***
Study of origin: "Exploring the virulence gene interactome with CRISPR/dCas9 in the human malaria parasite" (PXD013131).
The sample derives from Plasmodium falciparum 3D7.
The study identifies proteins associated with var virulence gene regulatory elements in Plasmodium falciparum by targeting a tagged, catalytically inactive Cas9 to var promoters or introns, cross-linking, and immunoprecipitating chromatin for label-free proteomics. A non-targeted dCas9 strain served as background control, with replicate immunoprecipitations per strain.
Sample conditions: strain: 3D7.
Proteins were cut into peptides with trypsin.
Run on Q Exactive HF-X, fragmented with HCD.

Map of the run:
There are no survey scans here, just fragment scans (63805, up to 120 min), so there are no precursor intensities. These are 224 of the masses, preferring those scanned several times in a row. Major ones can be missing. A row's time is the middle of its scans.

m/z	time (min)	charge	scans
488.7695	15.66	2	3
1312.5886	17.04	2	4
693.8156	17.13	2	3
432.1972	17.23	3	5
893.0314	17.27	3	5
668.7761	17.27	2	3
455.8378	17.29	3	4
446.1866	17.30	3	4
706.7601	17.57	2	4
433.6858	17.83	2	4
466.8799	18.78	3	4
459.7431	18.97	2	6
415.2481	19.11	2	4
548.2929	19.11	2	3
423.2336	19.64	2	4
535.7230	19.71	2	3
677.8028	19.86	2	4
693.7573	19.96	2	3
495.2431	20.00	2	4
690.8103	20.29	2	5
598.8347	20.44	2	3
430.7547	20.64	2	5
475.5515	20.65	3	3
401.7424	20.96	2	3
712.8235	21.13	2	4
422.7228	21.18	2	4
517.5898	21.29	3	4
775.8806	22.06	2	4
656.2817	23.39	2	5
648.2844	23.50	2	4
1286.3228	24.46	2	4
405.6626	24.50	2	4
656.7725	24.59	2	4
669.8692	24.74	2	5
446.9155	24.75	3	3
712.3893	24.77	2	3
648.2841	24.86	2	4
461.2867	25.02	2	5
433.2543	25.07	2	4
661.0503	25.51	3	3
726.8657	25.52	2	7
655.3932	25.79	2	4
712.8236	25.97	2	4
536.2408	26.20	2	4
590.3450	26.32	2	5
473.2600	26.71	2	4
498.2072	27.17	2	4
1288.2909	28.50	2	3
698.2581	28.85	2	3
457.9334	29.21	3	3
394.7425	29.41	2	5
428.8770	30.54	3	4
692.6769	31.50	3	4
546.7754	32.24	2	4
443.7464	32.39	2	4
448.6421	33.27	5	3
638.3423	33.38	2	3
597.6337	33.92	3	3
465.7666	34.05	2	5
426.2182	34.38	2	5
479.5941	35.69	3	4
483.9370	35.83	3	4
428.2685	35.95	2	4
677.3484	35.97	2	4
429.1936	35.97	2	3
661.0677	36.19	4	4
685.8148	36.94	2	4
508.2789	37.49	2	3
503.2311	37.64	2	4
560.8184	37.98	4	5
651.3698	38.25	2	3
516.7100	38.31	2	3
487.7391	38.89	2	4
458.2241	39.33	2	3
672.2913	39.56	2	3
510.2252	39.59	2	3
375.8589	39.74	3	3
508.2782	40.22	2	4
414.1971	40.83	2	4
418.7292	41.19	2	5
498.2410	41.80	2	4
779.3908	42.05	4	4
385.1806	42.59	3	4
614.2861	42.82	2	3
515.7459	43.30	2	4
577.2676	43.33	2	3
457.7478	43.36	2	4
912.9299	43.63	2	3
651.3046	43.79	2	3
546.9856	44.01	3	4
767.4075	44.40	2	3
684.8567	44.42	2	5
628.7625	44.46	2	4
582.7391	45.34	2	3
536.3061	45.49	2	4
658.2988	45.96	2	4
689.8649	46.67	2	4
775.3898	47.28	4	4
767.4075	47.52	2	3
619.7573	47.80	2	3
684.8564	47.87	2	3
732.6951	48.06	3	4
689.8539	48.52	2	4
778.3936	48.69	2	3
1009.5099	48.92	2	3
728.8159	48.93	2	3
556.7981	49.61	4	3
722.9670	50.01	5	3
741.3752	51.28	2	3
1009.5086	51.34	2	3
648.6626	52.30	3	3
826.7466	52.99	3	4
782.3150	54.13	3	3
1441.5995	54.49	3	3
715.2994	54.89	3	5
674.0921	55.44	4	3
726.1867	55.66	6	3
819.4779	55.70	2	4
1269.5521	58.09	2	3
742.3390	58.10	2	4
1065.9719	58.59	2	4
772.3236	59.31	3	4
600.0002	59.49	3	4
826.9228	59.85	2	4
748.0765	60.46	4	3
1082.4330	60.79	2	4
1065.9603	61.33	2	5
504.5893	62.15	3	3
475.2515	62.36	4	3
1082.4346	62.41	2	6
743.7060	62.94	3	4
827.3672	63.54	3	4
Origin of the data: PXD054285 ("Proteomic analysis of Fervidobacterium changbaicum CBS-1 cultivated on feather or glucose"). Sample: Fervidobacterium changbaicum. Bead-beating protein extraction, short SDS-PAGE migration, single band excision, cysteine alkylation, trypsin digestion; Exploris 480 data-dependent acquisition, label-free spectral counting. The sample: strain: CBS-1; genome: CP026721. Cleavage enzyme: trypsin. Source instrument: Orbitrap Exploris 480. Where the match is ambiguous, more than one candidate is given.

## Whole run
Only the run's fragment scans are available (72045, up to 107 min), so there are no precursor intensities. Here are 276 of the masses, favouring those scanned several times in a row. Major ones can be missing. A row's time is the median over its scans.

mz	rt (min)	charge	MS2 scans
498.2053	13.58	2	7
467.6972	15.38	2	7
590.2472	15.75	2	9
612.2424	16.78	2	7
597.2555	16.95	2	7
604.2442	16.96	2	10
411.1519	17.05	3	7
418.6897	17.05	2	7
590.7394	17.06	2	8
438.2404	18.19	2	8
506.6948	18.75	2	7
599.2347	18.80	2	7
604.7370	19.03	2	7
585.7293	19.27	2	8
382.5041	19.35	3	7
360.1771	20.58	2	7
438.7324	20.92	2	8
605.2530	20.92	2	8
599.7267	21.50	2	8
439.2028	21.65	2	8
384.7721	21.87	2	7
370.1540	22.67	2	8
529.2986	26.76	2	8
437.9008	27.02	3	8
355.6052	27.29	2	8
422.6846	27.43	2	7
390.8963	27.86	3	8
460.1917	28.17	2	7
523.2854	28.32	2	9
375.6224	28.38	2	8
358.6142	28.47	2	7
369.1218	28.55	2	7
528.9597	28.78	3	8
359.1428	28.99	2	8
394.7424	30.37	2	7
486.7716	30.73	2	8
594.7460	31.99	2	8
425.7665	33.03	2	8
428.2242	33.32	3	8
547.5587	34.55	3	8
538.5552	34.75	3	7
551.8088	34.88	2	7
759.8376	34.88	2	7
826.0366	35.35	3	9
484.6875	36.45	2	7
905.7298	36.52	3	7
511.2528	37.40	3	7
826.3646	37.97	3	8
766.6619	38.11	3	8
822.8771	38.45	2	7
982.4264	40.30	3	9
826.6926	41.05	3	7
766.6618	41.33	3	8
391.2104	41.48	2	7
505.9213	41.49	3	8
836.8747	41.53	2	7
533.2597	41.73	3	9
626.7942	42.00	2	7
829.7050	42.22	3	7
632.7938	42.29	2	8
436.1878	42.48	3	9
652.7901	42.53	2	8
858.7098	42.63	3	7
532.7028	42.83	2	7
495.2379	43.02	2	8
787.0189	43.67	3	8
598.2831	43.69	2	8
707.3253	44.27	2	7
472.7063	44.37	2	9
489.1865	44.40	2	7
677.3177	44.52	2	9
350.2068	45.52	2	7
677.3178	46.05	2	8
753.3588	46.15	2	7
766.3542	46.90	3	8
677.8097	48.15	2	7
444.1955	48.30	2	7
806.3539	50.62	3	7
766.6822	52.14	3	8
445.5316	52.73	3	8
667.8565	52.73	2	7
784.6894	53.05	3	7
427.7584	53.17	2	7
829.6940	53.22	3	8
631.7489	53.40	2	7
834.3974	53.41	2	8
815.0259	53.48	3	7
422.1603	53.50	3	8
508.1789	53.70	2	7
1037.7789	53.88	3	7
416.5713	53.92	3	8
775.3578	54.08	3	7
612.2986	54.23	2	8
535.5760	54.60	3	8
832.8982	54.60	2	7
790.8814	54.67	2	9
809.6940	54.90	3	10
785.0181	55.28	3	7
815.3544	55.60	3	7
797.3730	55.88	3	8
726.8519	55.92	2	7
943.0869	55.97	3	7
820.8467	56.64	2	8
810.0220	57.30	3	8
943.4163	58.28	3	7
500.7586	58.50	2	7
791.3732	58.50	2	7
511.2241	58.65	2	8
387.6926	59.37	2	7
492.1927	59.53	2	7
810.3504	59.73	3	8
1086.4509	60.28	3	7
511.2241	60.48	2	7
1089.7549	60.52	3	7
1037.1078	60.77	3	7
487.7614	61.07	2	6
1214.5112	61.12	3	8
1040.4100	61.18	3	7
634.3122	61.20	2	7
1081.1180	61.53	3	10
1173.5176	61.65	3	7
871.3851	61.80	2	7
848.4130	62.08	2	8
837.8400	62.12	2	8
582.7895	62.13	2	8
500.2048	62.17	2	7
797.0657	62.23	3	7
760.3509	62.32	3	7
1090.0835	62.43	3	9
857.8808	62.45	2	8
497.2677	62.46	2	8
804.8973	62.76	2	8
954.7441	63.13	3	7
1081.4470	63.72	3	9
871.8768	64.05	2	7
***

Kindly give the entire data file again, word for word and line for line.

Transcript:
Study of origin: "Exploring the virulence gene interactome with CRISPR/dCas9 in the human malaria parasite" (PXD013131).
The sample derives from Plasmodium falciparum 3D7.
The study identifies proteins associated with var virulence gene regulatory elements in Plasmodium falciparum by targeting a tagged, catalytically inactive Cas9 to var promoters or introns, cross-linking, and immunoprecipitating chromatin for label-free proteomics. A non-targeted dCas9 strain served as background control, with replicate immunoprecipitations per strain.
Sample conditions: strain: 3D7.
Proteins were cut into peptides with trypsin.
Run on Q Exactive HF-X, fragmented with HCD.

Map of the run:
There are no survey scans here, just fragment scans (63805, up to 120 min), so there are no precursor intensities. These are 224 of the masses, preferring those scanned several times in a row. Major ones can be missing. A row's time is the middle of its scans.

m/z	time (min)	charge	scans
488.7695	15.66	2	3
1312.5886	17.04	2	4
693.8156	17.13	2	3
432.1972	17.23	3	5
893.0314	17.27	3	5
668.7761	17.27	2	3
455.8378	17.29	3	4
446.1866	17.30	3	4
706.7601	17.57	2	4
433.6858	17.83	2	4
466.8799	18.78	3	4
459.7431	18.97	2	6
415.2481	19.11	2	4
548.2929	19.11	2	3
423.2336	19.64	2	4
535.7230	19.71	2	3
677.8028	19.86	2	4
693.7573	19.96	2	3
495.2431	20.00	2	4
690.8103	20.29	2	5
598.8347	20.44	2	3
430.7547	20.64	2	5
475.5515	20.65	3	3
401.7424	20.96	2	3
712.8235	21.13	2	4
422.7228	21.18	2	4
517.5898	21.29	3	4
775.8806	22.06	2	4
656.2817	23.39	2	5
648.2844	23.50	2	4
1286.3228	24.46	2	4
405.6626	24.50	2	4
656.7725	24.59	2	4
669.8692	24.74	2	5
446.9155	24.75	3	3
712.3893	24.77	2	3
648.2841	24.86	2	4
461.2867	25.02	2	5
433.2543	25.07	2	4
661.0503	25.51	3	3
726.8657	25.52	2	7
655.3932	25.79	2	4
712.8236	25.97	2	4
536.2408	26.20	2	4
590.3450	26.32	2	5
473.2600	26.71	2	4
498.2072	27.17	2	4
1288.2909	28.50	2	3
698.2581	28.85	2	3
457.9334	29.21	3	3
394.7425	29.41	2	5
428.8770	30.54	3	4
692.6769	31.50	3	4
546.7754	32.24	2	4
443.7464	32.39	2	4
448.6421	33.27	5	3
638.3423	33.38	2	3
597.6337	33.92	3	3
465.7666	34.05	2	5
426.2182	34.38	2	5
479.5941	35.69	3	4
483.9370	35.83	3	4
428.2685	35.95	2	4
677.3484	35.97	2	4
429.1936	35.97	2	3
661.0677	36.19	4	4
685.8148	36.94	2	4
508.2789	37.49	2	3
503.2311	37.64	2	4
560.8184	37.98	4	5
651.3698	38.25	2	3
516.7100	38.31	2	3
487.7391	38.89	2	4
458.2241	39.33	2	3
672.2913	39.56	2	3
510.2252	39.59	2	3
375.8589	39.74	3	3
508.2782	40.22	2	4
414.1971	40.83	2	4
418.7292	41.19	2	5
498.2410	41.80	2	4
779.3908	42.05	4	4
385.1806	42.59	3	4
614.2861	42.82	2	3
515.7459	43.30	2	4
577.2676	43.33	2	3
457.7478	43.36	2	4
912.9299	43.63	2	3
651.3046	43.79	2	3
546.9856	44.01	3	4
767.4075	44.40	2	3
684.8567	44.42	2	5
628.7625	44.46	2	4
582.7391	45.34	2	3
536.3061	45.49	2	4
658.2988	45.96	2	4
689.8649	46.67	2	4
775.3898	47.28	4	4
767.4075	47.52	2	3
619.7573	47.80	2	3
684.8564	47.87	2	3
732.6951	48.06	3	4
689.8539	48.52	2	4
778.3936	48.69	2	3
1009.5099	48.92	2	3
728.8159	48.93	2	3
556.7981	49.61	4	3
722.9670	50.01	5	3
741.3752	51.28	2	3
1009.5086	51.34	2	3
648.6626	52.30	3	3
826.7466	52.99	3	4
782.3150	54.13	3	3
1441.5995	54.49	3	3
715.2994	54.89	3	5
674.0921	55.44	4	3
726.1867	55.66	6	3
819.4779	55.70	2	4
1269.5521	58.09	2	3
742.3390	58.10	2	4
1065.9719	58.59	2	4
772.3236	59.31	3	4
600.0002	59.49	3	4
826.9228	59.85	2	4
748.0765	60.46	4	3
1082.4330	60.79	2	4
1065.9603	61.33	2	5
504.5893	62.15	3	3
475.2515	62.36	4	3
1082.4346	62.41	2	6
743.7060	62.94	3	4
827.3672	63.54	3	4
Origin of the data: PXD054285 ("Proteomic analysis of Fervidobacterium changbaicum CBS-1 cultivated on feather or glucose"). Sample: Fervidobacterium changbaicum. Bead-beating protein extraction, short SDS-PAGE migration, single band excision, cysteine alkylation, trypsin digestion; Exploris 480 data-dependent acquisition, label-free spectral counting. The sample: strain: CBS-1; genome: CP026721. Cleavage enzyme: trypsin. Source instrument: Orbitrap Exploris 480. Where the match is ambiguous, more than one candidate is given.

## Whole run
Only the run's fragment scans are available (72045, up to 107 min), so there are no precursor intensities. Here are 276 of the masses, favouring those scanned several times in a row. Major ones can be missing. A row's time is the median over its scans.

mz	rt (min)	charge	MS2 scans
498.2053	13.58	2	7
467.6972	15.38	2	7
590.2472	15.75	2	9
612.2424	16.78	2	7
597.2555	16.95	2	7
604.2442	16.96	2	10
411.1519	17.05	3	7
418.6897	17.05	2	7
590.7394	17.06	2	8
438.2404	18.19	2	8
506.6948	18.75	2	7
599.2347	18.80	2	7
604.7370	19.03	2	7
585.7293	19.27	2	8
382.5041	19.35	3	7
360.1771	20.58	2	7
438.7324	20.92	2	8
605.2530	20.92	2	8
599.7267	21.50	2	8
439.2028	21.65	2	8
384.7721	21.87	2	7
370.1540	22.67	2	8
529.2986	26.76	2	8
437.9008	27.02	3	8
355.6052	27.29	2	8
422.6846	27.43	2	7
390.8963	27.86	3	8
460.1917	28.17	2	7
523.2854	28.32	2	9
375.6224	28.38	2	8
358.6142	28.47	2	7
369.1218	28.55	2	7
528.9597	28.78	3	8
359.1428	28.99	2	8
394.7424	30.37	2	7
486.7716	30.73	2	8
594.7460	31.99	2	8
425.7665	33.03	2	8
428.2242	33.32	3	8
547.5587	34.55	3	8
538.5552	34.75	3	7
551.8088	34.88	2	7
759.8376	34.88	2	7
826.0366	35.35	3	9
484.6875	36.45	2	7
905.7298	36.52	3	7
511.2528	37.40	3	7
826.3646	37.97	3	8
766.6619	38.11	3	8
822.8771	38.45	2	7
982.4264	40.30	3	9
826.6926	41.05	3	7
766.6618	41.33	3	8
391.2104	41.48	2	7
505.9213	41.49	3	8
836.8747	41.53	2	7
533.2597	41.73	3	9
626.7942	42.00	2	7
829.7050	42.22	3	7
632.7938	42.29	2	8
436.1878	42.48	3	9
652.7901	42.53	2	8
858.7098	42.63	3	7
532.7028	42.83	2	7
495.2379	43.02	2	8
787.0189	43.67	3	8
598.2831	43.69	2	8
707.3253	44.27	2	7
472.7063	44.37	2	9
489.1865	44.40	2	7
677.3177	44.52	2	9
350.2068	45.52	2	7
677.3178	46.05	2	8
753.3588	46.15	2	7
766.3542	46.90	3	8
677.8097	48.15	2	7
444.1955	48.30	2	7
806.3539	50.62	3	7
766.6822	52.14	3	8
445.5316	52.73	3	8
667.8565	52.73	2	7
784.6894	53.05	3	7
427.7584	53.17	2	7
829.6940	53.22	3	8
631.7489	53.40	2	7
834.3974	53.41	2	8
815.0259	53.48	3	7
422.1603	53.50	3	8
508.1789	53.70	2	7
1037.7789	53.88	3	7
416.5713	53.92	3	8
775.3578	54.08	3	7
612.2986	54.23	2	8
535.5760	54.60	3	8
832.8982	54.60	2	7
790.8814	54.67	2	9
809.6940	54.90	3	10
785.0181	55.28	3	7
815.3544	55.60	3	7
797.3730	55.88	3	8
726.8519	55.92	2	7
943.0869	55.97	3	7
820.8467	56.64	2	8
810.0220	57.30	3	8
943.4163	58.28	3	7
500.7586	58.50	2	7
791.3732	58.50	2	7
511.2241	58.65	2	8
387.6926	59.37	2	7
492.1927	59.53	2	7
810.3504	59.73	3	8
1086.4509	60.28	3	7
511.2241	60.48	2	7
1089.7549	60.52	3	7
1037.1078	60.77	3	7
487.7614	61.07	2	6
1214.5112	61.12	3	8
1040.4100	61.18	3	7
634.3122	61.20	2	7
1081.1180	61.53	3	10
1173.5176	61.65	3	7
871.3851	61.80	2	7
848.4130	62.08	2	8
837.8400	62.12	2	8
582.7895	62.13	2	8
500.2048	62.17	2	7
797.0657	62.23	3	7
760.3509	62.32	3	7
1090.0835	62.43	3	9
857.8808	62.45	2	8
497.2677	62.46	2	8
804.8973	62.76	2	8
954.7441	63.13	3	7
1081.4470	63.72	3	9
871.8768	64.05	2	7